The plot involves a dystopian United States in which the most creative industrialists, scientists, and artists respond to a welfare state government by going on strike and retreating to a mountainous hideaway where they build an independent free economy. The novel’s hero and leader of the strike, John Galt, describes the strike as “stopping the motor of the world” by withdrawing the minds of the individuals most contributing to the nation’s wealth and achievement. — from the Wiki referenced above.

#163 3s on 02.18.17 at 5:59 am

The reset will be a war.

#164 Sam the Sham on 02.18.17 at 6:20 am

For those who fear that Canada is unfairly treating the “rich”, don’t be. Apparently Canada couldn’t be bothered in collecting a billion in taxes hidden by the “real” rich. As as a commenter in the article says: “If you’re poor and weak, you’ll have big fines, they’ll throw the book at you, but if you’re a millionaire, if you’re wealthy, you’ll be able to pay only the tax you didn’t pay before you were caught and maybe a bit of interest.” Nobody should shed a tear for the REAL rich in Canada! (and no, $250,000 a year salary is not the rich)

http://business.financialpost.com/personal-finance/taxes/famous-swiss-bank-whistleblower-wonders-why-canada-gave-up-so-easily-on-1-billion-in-unpaid-taxes

#165 cecilhenry on 02.18.17 at 8:22 am

#23:

How much should I keep when it earned: All of it. All.

That it should be someone else’s is the mindset of a parasite. Nobody is property of the state or another.

What is your fair share of what someone else has earned??? It has to be EARNED before it can be taxed and stolen. Double taxation is just double theft.

No service is free — you just want someone else to pay. And the government to use force to take the money from others.

This mindset is very telling: any individual anywhere is available as prey to whoever has a need: your money, your resources, your future, your land, your heritage.

You can ignore these concerns because you are content to rationalize the weapons of state violence and coercion to tax and control objectors forever.

But without this coercion– would you have consent??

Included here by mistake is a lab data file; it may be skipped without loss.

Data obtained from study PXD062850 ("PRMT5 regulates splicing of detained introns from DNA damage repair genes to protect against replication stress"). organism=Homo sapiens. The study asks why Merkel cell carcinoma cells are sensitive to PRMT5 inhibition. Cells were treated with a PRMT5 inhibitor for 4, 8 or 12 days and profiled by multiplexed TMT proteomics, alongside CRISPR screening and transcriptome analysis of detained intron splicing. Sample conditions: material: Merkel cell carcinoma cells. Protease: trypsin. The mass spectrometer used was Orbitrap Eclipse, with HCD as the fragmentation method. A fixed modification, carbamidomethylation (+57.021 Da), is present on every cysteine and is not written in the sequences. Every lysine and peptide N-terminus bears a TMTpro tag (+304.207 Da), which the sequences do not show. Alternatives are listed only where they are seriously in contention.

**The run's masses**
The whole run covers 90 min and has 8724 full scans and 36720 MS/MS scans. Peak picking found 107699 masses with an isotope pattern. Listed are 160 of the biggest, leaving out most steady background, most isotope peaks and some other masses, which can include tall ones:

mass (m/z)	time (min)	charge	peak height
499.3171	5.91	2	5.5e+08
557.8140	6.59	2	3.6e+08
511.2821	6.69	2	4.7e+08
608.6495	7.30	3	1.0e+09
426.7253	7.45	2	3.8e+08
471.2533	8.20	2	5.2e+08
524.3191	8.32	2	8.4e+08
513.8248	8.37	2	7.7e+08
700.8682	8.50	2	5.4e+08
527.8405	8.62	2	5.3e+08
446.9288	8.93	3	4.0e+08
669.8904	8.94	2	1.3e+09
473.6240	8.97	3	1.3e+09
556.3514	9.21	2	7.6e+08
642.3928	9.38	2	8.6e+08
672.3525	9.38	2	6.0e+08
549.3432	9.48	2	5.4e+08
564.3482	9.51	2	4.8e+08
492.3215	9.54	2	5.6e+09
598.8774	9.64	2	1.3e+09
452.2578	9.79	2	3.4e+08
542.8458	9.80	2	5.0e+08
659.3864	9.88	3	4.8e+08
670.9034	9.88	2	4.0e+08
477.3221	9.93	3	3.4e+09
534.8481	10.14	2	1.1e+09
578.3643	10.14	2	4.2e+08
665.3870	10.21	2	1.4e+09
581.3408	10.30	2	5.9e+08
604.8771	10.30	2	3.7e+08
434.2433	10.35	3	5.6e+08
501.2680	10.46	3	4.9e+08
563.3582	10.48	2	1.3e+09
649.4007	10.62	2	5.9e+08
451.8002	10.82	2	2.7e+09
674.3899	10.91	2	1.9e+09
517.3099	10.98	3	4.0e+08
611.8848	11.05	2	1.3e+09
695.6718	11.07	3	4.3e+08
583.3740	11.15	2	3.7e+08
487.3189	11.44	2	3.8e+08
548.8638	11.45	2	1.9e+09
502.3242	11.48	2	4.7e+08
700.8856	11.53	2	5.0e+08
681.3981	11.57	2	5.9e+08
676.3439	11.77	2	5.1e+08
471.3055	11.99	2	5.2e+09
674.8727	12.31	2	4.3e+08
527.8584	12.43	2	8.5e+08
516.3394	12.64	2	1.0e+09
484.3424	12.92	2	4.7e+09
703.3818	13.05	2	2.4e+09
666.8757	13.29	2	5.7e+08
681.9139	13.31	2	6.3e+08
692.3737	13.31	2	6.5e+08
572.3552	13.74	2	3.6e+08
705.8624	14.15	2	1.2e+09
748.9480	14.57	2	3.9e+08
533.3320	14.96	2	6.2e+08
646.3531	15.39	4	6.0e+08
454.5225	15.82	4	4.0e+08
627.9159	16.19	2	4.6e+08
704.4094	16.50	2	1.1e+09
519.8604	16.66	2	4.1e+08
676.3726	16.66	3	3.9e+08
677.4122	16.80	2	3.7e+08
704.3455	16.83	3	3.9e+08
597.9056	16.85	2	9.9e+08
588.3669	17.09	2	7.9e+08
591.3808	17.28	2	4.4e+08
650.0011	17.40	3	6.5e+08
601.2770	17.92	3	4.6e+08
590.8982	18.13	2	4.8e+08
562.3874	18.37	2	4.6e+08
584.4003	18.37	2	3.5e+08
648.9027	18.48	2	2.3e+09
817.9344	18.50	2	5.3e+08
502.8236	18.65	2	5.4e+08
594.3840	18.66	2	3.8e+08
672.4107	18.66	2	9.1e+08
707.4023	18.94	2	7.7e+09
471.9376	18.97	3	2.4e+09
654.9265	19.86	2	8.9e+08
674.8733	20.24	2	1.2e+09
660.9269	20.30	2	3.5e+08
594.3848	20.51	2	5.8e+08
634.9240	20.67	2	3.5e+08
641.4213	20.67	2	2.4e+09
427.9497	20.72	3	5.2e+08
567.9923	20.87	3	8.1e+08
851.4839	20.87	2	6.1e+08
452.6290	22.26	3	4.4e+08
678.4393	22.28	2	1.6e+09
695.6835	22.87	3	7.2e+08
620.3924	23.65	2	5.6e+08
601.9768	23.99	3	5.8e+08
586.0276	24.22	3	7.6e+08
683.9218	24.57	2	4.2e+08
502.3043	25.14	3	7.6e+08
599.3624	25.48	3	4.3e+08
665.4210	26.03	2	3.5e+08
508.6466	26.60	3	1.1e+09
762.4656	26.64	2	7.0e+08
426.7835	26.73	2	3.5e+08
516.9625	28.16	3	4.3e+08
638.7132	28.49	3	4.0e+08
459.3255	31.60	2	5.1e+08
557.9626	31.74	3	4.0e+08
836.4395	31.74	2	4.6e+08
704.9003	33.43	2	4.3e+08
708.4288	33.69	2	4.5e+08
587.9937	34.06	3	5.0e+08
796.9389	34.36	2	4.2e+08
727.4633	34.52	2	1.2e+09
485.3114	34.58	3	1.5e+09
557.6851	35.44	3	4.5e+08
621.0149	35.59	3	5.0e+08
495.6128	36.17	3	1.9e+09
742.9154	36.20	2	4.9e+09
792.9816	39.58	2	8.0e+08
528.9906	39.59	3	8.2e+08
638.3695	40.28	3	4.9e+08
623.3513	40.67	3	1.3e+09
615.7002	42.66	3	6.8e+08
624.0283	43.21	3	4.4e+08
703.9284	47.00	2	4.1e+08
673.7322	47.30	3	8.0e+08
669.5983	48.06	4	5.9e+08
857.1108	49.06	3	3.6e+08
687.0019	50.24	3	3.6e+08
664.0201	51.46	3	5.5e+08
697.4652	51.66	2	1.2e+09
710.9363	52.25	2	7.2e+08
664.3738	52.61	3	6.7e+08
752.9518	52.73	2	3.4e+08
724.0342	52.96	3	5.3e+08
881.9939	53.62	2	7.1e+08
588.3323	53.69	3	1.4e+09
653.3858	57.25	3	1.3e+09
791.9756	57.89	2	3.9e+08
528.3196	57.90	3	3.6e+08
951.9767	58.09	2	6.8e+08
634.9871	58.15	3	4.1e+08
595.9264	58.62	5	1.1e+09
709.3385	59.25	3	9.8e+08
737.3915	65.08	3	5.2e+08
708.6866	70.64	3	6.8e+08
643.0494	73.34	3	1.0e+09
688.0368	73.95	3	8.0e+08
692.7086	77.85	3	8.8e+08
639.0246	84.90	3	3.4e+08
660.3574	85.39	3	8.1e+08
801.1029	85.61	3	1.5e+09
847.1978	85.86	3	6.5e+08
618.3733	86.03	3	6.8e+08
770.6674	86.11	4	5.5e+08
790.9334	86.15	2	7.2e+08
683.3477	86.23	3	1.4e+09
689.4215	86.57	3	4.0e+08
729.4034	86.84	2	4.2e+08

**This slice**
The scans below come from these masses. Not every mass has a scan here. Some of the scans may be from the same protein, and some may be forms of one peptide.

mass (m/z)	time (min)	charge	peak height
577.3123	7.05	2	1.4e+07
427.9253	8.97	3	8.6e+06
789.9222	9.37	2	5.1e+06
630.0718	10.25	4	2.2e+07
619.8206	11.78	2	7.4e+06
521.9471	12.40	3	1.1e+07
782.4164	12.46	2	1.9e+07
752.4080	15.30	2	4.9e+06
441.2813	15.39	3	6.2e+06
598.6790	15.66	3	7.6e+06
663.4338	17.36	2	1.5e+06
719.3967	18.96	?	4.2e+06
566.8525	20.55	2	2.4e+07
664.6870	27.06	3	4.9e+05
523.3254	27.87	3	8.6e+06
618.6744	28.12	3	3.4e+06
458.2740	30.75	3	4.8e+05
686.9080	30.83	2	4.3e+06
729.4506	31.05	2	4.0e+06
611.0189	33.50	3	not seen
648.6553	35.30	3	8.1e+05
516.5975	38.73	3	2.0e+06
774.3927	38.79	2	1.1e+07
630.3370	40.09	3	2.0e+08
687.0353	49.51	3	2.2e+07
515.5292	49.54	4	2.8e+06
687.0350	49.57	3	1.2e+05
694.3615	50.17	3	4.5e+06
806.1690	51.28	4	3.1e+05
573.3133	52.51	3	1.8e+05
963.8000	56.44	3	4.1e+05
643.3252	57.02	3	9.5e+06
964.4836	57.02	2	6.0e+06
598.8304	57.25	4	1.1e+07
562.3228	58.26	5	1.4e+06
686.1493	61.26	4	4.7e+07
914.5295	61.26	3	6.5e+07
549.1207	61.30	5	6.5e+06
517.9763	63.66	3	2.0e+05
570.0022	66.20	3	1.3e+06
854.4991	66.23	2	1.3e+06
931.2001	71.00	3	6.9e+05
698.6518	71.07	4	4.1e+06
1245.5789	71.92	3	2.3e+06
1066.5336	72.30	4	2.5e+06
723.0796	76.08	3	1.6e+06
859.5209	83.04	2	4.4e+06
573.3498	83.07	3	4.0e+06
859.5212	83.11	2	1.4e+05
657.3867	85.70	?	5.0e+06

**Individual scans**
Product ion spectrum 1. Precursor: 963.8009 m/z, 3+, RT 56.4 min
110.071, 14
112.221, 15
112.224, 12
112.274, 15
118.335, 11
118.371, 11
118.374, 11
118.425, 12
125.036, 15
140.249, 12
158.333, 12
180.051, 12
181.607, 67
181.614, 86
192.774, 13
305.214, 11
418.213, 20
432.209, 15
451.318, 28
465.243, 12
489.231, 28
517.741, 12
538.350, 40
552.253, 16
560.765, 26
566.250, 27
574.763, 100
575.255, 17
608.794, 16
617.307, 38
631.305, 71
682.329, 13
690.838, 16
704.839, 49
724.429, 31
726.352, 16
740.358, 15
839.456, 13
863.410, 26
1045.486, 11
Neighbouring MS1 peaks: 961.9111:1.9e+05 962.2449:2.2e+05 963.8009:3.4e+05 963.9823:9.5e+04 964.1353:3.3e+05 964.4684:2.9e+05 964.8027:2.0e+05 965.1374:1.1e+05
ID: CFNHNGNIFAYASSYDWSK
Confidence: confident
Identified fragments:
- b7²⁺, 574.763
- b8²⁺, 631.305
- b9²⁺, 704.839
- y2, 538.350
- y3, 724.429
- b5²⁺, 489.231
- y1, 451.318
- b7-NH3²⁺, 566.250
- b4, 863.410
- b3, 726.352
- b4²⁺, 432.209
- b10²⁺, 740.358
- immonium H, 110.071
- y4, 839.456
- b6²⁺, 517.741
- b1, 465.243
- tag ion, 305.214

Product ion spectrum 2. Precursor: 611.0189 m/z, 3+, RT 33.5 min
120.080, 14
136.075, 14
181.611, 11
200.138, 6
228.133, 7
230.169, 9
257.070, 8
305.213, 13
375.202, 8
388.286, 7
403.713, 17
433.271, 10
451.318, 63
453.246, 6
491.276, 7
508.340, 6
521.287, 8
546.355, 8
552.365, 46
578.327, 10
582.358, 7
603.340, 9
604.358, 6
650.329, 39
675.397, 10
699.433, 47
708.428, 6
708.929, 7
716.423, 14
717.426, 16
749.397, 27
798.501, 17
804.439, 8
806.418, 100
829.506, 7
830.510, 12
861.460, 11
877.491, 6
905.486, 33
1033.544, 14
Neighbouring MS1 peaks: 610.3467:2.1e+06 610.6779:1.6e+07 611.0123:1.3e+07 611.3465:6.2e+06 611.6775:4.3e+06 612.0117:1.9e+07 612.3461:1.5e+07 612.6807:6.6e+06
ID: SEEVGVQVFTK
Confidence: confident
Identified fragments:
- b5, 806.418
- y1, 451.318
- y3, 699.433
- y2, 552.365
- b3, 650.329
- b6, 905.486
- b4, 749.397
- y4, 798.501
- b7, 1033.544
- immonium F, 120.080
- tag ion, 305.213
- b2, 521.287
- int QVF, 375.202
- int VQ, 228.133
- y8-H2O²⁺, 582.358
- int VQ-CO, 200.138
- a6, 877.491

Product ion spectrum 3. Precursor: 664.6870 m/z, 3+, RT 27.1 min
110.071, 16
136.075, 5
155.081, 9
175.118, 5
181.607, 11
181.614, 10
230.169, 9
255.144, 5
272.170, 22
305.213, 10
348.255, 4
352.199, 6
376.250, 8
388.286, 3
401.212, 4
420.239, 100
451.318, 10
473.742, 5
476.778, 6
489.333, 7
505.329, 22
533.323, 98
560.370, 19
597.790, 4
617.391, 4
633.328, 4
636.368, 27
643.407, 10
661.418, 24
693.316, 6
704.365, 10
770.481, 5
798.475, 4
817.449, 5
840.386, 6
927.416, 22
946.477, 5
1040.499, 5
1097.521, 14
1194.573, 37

Why does consent bother you so much — when its other people????

When anyone pushes the button on the machinery of state violence, why do you not realize this is a personal moral choice?

There is no ‘government’, it is a fiction. Government is a set of people with its hands on the levers of an amoral but obedient weaponized bureaucracy.

You know the answer: you do not, and your insistence on NOT allowing consent–in taxation, education, free speech, immigration, freedom of association, private property, paying for government when its Wanted.

A serf paid 10% in taxes– and Canadians pay 50%.

For the ever growing state, and those politicians, elites and bureaucrats and citizens who insist on justifying and continuing its agenda.

The message is clear: ‘Ethics are done’.

#166 A Dollar is a Dollar is a Dollar on 02.18.17 at 8:22 am

When every dollar earned is treated the same, just like all people – white, black, asian, males, females, older, younger, able-bodied and disabled – are treated the same, there won’t be any culture of envy.

But as long as people suggest that some dollars are “better” than others and should be treated preferentially, we remain in the Jurassic era.

A Dollar is a Dollar is a Dollar.

Hardly. A dollar earned through the sale of time is not the same as one earned by putting it at risk, or one received from dollars lying dormant. The tax system is designed to encourage certain behaviours. If we did not recognize the societal benefit of people risking capital to start businesses, invest in them or create jobs, the economy would be stagger and eventually fail the expectations of citizens, through lack of tax revenue. Give your head a shake. It’s full of dust. — Garth

#167 [email protected] on 02.18.17 at 8:50 am